Visitor Guide to Fisherman's Wharf, San Francisco
When people talk about San Francisco's Fisherman's Wharf, the first things that come to mind are sourdough bread, sidewalk food stands, souvenir shops, and (maybe) chocolate.
It didn't start that way. Fisherman's Wharf was once home to a fleet of more than 400 fishing boats. You still see pictures of them on postcards and social media feeds with names like Lucky Lady and Pico - and Golden Gate. Those few are all that's left of the old fleet.
Locals turn up their hoity-toity noses about Fisherman's Wharf and complain that it's all fake. Frankly, the San Francisco icon is getting a bit tired. In spite of that, most visitors feel they haven't seen San Francisco unless they go, even if they decide that it's overrated after they go there.
Where to "Go" at Fisherman's Wharf
Restrooms are hard to find at Fisherman's Wharf but don't start squirming yet. You can find public restrooms across Taylor Street from the sidewalk seafood stands. You can also find them at Pier 39, The Cannery and Anchorage shopping centers, and at Ghirardelli Square.
How to Get to Fisherman's Wharf
Fisherman's Wharf is about halfway between the Golden Gate and Bay Bridges. The historic "F" waterfront trolley goes there, and the cable car stop at Mason and Bay (about a block away) is less busy than the one at Hyde Street below Ghirardelli Square.
If you're driving, expect to pay exorbitant rates for parking. Scarce parking meters have a one-hour limit, and non-metered spots require a resident permit.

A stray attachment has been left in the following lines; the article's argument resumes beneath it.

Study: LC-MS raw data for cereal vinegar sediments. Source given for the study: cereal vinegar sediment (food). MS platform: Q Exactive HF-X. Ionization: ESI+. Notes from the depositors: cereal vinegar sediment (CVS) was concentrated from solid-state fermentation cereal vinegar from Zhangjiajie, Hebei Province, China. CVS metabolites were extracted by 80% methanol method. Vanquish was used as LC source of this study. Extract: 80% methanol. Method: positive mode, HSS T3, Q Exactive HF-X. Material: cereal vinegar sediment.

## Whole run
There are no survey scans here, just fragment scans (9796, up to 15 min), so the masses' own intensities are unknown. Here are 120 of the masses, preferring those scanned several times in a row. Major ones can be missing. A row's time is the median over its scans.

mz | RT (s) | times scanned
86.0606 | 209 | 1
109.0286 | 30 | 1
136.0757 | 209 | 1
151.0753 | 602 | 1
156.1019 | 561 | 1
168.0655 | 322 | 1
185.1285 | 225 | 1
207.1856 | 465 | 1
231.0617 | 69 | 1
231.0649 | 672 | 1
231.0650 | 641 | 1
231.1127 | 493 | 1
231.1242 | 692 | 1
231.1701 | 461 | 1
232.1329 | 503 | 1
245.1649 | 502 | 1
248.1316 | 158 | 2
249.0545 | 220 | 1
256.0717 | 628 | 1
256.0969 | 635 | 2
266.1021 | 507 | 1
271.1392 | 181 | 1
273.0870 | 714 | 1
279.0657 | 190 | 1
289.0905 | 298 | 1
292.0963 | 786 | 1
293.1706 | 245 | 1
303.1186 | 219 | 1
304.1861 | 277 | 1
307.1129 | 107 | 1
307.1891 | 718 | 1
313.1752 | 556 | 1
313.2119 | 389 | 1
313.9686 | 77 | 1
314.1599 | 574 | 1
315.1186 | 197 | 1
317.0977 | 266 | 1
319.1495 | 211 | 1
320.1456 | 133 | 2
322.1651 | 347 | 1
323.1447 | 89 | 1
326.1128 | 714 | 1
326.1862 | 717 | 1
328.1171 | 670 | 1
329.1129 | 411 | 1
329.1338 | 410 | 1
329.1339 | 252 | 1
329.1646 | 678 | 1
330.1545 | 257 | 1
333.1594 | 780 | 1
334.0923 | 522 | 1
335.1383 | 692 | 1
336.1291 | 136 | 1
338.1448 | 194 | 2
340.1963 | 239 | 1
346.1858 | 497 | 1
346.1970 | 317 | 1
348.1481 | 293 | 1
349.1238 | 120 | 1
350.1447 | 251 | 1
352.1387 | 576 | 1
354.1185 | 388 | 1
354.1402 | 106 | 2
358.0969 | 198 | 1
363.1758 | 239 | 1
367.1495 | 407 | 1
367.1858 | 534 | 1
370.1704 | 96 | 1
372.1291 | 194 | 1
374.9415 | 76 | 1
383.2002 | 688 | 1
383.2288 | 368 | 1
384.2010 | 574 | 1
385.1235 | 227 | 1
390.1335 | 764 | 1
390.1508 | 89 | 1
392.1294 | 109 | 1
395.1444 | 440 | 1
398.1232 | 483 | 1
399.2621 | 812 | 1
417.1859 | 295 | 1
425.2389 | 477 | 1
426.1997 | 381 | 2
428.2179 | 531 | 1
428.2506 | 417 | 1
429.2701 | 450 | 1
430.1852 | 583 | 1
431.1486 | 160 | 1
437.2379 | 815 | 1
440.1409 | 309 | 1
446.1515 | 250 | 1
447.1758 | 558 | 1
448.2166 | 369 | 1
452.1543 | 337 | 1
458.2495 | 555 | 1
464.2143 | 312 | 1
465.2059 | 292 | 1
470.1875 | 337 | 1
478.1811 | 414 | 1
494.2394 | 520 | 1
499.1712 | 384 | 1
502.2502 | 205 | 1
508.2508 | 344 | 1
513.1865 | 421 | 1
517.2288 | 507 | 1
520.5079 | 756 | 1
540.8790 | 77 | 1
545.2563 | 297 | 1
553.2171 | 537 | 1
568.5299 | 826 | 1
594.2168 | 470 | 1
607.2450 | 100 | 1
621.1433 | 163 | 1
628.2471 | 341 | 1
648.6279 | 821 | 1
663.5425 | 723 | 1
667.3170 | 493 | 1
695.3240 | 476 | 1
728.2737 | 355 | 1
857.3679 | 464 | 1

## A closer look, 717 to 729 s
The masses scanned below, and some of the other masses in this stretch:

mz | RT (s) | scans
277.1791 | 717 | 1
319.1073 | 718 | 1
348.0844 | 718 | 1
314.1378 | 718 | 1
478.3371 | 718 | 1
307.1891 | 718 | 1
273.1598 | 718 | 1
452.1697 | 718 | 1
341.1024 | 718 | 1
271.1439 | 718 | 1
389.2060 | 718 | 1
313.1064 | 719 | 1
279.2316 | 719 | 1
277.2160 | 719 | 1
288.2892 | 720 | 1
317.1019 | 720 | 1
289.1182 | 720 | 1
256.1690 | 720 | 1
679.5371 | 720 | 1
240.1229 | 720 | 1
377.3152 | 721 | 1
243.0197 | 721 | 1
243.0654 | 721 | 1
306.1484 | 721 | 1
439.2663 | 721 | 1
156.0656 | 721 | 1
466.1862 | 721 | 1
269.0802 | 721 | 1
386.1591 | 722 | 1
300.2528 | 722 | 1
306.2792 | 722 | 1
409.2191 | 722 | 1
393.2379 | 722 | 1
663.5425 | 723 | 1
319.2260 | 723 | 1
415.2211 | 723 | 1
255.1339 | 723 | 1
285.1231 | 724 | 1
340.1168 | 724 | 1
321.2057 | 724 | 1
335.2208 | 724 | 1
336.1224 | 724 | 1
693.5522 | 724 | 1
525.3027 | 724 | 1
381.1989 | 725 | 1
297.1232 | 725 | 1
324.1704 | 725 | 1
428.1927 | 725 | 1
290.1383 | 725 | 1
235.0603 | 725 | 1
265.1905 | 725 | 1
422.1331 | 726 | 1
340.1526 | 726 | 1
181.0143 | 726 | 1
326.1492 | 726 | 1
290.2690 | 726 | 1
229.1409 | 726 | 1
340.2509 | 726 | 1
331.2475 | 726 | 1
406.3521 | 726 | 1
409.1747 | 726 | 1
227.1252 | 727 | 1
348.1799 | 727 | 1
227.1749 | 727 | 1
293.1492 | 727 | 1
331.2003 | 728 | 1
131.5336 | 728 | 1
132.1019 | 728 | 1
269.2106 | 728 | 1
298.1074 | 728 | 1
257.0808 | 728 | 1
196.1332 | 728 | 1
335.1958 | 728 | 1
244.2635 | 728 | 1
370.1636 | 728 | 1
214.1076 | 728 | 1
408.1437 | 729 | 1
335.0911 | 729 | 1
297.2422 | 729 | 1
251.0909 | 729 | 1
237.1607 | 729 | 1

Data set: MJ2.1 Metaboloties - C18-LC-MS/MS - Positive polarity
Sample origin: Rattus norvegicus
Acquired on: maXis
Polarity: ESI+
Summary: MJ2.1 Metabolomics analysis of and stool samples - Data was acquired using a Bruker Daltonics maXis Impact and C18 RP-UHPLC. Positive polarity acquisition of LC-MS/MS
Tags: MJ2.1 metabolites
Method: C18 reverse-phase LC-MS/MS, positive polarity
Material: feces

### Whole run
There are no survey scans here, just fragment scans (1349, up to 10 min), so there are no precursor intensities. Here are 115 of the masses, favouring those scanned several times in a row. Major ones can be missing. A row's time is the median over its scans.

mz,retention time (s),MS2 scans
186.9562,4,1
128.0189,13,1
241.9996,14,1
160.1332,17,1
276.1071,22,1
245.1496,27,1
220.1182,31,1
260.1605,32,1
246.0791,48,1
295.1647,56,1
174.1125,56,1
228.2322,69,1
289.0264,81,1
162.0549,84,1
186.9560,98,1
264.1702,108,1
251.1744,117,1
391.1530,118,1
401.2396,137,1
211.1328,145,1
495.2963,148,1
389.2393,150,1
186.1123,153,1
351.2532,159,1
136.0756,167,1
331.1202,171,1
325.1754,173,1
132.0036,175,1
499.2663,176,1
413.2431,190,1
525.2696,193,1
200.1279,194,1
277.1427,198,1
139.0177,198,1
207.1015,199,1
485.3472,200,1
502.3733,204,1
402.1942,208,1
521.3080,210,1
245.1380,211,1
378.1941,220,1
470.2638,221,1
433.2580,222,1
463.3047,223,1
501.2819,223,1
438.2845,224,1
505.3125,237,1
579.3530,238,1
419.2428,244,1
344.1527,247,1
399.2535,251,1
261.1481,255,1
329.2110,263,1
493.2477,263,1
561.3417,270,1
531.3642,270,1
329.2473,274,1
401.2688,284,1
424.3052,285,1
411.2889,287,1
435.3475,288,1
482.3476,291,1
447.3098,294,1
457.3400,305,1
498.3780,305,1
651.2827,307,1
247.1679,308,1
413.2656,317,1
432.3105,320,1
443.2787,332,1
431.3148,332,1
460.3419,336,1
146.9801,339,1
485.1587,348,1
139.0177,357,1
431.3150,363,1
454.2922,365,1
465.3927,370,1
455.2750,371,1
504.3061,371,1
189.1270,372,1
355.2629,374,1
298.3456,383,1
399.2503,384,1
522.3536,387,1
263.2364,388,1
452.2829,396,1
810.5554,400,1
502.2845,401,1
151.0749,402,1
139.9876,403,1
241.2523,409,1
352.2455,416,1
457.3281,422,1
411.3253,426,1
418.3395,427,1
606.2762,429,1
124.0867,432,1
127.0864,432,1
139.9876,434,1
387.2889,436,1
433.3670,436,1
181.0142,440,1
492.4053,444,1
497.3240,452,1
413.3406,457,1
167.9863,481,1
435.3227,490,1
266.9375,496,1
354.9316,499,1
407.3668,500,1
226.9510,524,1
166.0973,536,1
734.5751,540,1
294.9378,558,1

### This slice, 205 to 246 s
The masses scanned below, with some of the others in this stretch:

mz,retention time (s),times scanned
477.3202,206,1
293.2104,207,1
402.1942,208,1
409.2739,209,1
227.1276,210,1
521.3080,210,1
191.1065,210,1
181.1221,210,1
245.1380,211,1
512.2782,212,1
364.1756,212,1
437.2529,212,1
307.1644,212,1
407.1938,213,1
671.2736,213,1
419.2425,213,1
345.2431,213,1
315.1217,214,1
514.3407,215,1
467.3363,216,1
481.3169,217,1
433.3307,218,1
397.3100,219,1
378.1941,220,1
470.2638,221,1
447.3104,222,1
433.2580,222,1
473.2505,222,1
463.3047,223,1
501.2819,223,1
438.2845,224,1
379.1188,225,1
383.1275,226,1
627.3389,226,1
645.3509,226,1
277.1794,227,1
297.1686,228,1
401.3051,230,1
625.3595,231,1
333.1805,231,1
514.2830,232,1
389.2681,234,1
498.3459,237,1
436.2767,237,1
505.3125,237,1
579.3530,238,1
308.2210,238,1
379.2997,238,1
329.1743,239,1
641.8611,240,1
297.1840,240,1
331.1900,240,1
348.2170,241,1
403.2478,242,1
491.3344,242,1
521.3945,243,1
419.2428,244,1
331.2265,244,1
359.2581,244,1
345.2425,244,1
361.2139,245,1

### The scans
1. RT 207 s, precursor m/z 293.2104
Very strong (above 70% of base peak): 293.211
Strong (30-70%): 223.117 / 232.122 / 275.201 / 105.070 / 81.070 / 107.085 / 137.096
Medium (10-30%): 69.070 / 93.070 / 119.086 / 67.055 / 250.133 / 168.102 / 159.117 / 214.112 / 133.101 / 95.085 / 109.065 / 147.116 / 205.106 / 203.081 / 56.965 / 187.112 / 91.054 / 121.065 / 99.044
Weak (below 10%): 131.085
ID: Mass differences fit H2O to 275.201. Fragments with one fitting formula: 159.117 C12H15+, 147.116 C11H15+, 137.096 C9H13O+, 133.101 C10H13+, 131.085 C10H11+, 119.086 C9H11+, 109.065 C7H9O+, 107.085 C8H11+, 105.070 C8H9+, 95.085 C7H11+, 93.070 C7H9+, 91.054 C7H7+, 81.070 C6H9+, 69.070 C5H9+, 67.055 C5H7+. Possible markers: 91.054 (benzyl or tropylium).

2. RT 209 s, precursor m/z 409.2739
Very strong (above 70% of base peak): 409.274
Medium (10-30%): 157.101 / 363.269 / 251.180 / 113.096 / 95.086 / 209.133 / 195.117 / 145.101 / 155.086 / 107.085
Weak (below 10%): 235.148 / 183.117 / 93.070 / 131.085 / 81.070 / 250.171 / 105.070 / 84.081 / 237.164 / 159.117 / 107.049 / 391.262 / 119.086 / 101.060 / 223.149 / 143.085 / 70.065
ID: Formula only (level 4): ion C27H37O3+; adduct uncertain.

If you park in this area, you should also know that it's one of the worst places in San Francisco for car break-ins. Don't leave anything tempting-looking in sight - or even better, take all your valuables with you.
Things to Do at Fisherman's Wharf
Technically, Fisherman's Wharf is between Pier 35 and Aquatic Park along the San Francisco waterfront. That area includes Pier 39, but there's so much to do there that it deserves its own list: the guide to seeing Pier 39.
Many things to do at Fishermans' Wharf are free, but it's worth looking into a discount card if you want to visit the ones that charge admission. Check out the in-depth evaluations of the San Francisco CityPASS and the Go San Francisco Card.
Keep reading. Because you're a smart visitor who read all these tips, you'll know where to find the authentic side of Fisherman's Wharf and can surprise your traveling companions with your knowledge.
Madame Tussaud's San Francisco
The Wax Museum at Fisherman's Wharf has been a fixture since 1963. Like Ripley's down the street, it's one of the places that people either like or hate. And one person's tourist trap is another person's don't-miss sight. It's at 166 Jefferson Street. Hopefully, you know which kind of person you are when it comes to places like this.